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You Can’t Be Agile If You’re Not Empowered

Do you feel empowered in your job? Many people don’t. A big part of agile software development — and business agility, in general — is empowering people to change their work environments. If you can’t change anything, you can’t be agile. You can only go with the flow, and hope for the best.

By definition, being empowered means being permitted or authorized to take action. Consider the questions below. They’ll help determine how empowered you really feel.

  • Do you spend too much time waiting for others? Do you believe you can change the workflow to eliminate the delays?
  • Is your system or network infrastructure too slow? Do you think anyone would listen if you raised the issue?
  • Have you observed problems occurring repeatedly? Have you offered suggestions for preventing them?
  • Are many people around you often complaining about the same issues? Does anything ever seem to change?
  • Is someone assigned to your project who seems to add no value at all? Does management take any action?

If you answered ‘yes’ then no’ to any of the paired questions above, either you aren’t motivated to take action or you don’t feel empowered. Not being motivated is okay. If you simply want to go to work each day, do your best, and go home at a reasonable time, you’re not the problem. All we can expect of anyone is that they work hard and carry their share of the workload.

However, if problems with company culture, business processes, or management styles prevent you from offering improvement suggestions, there’s a problem. You don’t feel empowered. When people don’t feel empowered, the status quo gets locked in. When the status quo gets locked in, nothing ever changes. When nothing ever changes, businesses crash and burn.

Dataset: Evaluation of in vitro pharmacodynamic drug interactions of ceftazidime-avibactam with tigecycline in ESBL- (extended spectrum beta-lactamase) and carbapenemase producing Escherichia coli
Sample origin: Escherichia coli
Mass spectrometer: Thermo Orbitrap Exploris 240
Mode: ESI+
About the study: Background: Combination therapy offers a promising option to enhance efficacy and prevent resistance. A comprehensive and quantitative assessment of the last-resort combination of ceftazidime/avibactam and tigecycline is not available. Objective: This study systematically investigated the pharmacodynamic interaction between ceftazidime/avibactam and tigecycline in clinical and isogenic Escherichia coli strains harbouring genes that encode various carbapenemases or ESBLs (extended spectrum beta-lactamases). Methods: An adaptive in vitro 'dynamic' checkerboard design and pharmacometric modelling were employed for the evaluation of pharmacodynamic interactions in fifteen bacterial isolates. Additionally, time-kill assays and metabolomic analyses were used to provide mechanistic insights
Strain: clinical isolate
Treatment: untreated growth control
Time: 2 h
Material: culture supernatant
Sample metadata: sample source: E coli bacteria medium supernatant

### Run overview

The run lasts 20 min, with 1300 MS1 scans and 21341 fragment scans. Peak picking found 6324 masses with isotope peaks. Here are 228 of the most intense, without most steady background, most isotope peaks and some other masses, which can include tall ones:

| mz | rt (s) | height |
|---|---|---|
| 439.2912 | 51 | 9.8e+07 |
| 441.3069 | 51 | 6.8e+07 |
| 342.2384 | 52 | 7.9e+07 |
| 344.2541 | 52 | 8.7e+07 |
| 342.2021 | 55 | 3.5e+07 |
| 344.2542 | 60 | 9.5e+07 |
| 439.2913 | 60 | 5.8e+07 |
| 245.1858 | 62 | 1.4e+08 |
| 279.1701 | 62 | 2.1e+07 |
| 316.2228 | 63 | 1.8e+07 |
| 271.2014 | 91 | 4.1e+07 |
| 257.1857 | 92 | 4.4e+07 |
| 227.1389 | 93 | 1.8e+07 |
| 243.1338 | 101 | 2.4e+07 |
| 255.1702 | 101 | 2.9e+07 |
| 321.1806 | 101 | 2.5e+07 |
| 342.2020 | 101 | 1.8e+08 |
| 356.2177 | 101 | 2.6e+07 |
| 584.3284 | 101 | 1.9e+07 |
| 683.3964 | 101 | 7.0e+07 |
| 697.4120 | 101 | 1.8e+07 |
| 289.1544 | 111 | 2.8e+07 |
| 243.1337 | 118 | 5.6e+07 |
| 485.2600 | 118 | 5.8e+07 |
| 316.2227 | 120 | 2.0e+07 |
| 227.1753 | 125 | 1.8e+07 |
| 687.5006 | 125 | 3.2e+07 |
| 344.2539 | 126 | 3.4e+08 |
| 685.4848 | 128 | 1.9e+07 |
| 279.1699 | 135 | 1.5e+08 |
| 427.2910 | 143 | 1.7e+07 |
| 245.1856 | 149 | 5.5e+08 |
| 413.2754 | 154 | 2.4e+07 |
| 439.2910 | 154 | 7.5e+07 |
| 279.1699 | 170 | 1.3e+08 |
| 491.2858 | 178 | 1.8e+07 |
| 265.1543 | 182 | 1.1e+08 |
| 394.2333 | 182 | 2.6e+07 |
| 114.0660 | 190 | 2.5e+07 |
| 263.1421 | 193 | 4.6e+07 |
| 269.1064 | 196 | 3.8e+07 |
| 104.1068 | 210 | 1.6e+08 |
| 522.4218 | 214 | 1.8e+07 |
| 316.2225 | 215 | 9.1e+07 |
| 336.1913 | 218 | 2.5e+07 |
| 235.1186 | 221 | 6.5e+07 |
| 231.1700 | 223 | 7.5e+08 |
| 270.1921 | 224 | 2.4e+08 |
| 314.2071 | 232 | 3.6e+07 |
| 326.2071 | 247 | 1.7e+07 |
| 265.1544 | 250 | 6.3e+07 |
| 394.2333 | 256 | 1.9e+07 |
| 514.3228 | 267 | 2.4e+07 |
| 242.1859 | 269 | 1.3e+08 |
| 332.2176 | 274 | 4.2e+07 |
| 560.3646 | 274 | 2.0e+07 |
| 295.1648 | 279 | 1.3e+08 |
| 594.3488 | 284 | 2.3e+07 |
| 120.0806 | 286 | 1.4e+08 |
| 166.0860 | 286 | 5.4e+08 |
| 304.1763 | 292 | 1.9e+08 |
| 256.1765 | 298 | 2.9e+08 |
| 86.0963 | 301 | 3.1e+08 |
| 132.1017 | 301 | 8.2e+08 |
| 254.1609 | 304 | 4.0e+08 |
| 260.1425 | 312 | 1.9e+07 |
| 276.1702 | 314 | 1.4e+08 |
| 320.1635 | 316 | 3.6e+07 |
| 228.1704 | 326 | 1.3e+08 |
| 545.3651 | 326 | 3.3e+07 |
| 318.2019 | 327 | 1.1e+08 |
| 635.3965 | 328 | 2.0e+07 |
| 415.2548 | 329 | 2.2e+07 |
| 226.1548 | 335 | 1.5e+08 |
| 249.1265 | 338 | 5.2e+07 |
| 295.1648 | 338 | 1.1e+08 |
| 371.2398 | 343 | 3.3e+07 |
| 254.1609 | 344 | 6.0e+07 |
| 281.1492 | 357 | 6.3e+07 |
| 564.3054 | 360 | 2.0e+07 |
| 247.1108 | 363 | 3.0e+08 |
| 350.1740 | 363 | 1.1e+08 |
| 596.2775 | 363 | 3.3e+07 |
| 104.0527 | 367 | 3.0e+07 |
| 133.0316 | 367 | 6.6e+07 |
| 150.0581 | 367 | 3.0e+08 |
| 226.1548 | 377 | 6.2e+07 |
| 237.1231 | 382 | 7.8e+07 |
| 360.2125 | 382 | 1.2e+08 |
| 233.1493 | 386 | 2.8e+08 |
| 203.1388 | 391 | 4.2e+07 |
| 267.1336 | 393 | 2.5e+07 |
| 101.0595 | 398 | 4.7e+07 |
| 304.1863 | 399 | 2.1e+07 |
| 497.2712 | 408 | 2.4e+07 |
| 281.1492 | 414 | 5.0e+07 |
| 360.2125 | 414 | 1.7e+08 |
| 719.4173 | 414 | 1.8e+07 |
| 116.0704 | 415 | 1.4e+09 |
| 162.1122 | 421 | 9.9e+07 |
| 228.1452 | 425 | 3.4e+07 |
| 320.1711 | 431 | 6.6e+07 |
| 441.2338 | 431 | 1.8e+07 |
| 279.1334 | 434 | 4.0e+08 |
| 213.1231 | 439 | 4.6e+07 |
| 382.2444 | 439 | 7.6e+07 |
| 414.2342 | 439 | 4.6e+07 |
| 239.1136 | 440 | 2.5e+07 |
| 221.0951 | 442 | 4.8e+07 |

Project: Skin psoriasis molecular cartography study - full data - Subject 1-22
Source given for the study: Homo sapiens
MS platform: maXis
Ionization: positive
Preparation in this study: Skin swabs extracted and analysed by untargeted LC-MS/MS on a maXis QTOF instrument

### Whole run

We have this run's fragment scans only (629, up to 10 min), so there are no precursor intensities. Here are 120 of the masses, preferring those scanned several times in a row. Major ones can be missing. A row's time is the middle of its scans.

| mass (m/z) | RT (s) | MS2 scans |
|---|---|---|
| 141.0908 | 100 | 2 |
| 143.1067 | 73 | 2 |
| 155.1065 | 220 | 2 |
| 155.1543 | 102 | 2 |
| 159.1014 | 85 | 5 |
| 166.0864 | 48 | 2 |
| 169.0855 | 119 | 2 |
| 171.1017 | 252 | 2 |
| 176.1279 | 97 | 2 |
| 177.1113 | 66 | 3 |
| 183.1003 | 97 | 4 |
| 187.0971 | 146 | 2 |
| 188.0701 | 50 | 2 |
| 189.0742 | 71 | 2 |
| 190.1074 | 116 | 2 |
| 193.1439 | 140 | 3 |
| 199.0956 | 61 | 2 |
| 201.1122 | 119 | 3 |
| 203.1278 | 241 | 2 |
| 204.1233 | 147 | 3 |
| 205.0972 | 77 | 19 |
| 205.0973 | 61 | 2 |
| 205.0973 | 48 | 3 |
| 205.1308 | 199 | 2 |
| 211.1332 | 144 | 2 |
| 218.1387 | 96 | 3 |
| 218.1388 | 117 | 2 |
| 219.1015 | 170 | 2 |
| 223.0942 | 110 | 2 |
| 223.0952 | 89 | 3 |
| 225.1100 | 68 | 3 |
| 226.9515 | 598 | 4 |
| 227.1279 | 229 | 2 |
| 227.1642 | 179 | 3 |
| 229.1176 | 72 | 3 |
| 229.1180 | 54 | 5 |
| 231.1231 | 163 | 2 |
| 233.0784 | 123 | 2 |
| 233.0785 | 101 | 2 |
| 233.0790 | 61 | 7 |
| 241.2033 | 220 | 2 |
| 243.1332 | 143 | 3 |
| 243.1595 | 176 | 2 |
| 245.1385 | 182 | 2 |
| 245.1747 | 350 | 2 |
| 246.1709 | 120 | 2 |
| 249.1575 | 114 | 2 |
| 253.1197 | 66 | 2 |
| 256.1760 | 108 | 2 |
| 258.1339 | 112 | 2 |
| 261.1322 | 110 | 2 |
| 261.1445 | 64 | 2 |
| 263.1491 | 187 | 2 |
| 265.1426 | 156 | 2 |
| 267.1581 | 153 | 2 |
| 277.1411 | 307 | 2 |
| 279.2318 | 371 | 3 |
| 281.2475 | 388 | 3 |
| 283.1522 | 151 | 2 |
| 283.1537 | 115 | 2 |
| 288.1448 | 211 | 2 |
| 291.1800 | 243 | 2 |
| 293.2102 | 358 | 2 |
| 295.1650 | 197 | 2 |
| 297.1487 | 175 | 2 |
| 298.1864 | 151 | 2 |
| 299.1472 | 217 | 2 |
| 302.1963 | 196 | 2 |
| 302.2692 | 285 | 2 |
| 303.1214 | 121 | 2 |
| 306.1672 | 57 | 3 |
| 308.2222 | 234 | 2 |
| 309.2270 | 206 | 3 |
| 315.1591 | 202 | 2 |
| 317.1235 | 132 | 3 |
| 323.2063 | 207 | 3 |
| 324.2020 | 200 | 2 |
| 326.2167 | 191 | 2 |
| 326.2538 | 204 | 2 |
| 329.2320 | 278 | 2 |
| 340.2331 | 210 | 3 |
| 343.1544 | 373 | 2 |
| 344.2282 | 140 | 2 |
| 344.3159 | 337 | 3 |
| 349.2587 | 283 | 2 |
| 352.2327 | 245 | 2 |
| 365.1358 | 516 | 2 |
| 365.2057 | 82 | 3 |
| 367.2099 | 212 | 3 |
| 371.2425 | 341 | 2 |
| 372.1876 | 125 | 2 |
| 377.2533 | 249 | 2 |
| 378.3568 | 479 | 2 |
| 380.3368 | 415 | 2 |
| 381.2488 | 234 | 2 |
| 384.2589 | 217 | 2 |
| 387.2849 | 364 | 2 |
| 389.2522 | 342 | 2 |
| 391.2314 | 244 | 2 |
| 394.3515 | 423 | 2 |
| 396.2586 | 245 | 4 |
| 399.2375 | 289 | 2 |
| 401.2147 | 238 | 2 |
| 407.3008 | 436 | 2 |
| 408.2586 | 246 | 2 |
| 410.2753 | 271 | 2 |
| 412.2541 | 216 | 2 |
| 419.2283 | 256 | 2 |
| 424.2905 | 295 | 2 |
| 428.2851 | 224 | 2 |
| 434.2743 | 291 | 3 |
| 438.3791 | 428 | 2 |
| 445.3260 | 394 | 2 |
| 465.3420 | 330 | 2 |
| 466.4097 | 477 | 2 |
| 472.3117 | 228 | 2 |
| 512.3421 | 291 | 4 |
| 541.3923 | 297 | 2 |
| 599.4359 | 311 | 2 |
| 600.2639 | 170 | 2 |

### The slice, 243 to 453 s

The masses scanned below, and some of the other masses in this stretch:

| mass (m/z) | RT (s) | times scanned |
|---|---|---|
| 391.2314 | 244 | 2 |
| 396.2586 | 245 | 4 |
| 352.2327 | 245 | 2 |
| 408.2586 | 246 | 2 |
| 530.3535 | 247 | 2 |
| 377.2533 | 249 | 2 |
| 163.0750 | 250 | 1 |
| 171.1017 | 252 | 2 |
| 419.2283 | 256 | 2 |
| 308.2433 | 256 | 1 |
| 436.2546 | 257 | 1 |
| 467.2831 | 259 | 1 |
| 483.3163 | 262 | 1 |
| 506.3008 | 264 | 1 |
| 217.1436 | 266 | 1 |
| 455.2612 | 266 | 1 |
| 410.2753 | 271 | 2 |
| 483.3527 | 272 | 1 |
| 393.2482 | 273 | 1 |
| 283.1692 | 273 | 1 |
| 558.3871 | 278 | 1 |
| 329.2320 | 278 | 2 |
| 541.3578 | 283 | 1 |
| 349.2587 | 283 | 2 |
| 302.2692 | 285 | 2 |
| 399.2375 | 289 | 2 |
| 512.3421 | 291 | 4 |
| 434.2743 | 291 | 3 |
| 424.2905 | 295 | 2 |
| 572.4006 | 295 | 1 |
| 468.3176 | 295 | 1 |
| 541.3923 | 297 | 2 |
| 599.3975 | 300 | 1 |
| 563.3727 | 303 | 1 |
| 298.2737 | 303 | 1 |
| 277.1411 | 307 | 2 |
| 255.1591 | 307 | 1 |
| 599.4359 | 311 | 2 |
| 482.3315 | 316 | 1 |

Why would you want to work for a business that will eventually fail?

If your software team wants to adopt agile software development, for example, Scrum, Kanban, Lean or XP, you better feel empowered. The underlying cultural, procedural and managerial systems have to be supportive for agile development to succeed.

If they’re not, maybe you should find another place to work.

Updated: May 22, 2012 — 10:11 pm

1 Comment

  1. I would rephrase last sentence. if people don’t rise these question they should leave that company, because it means that they are just coming to work to do stuff. and only with proactive employees true agile is possible.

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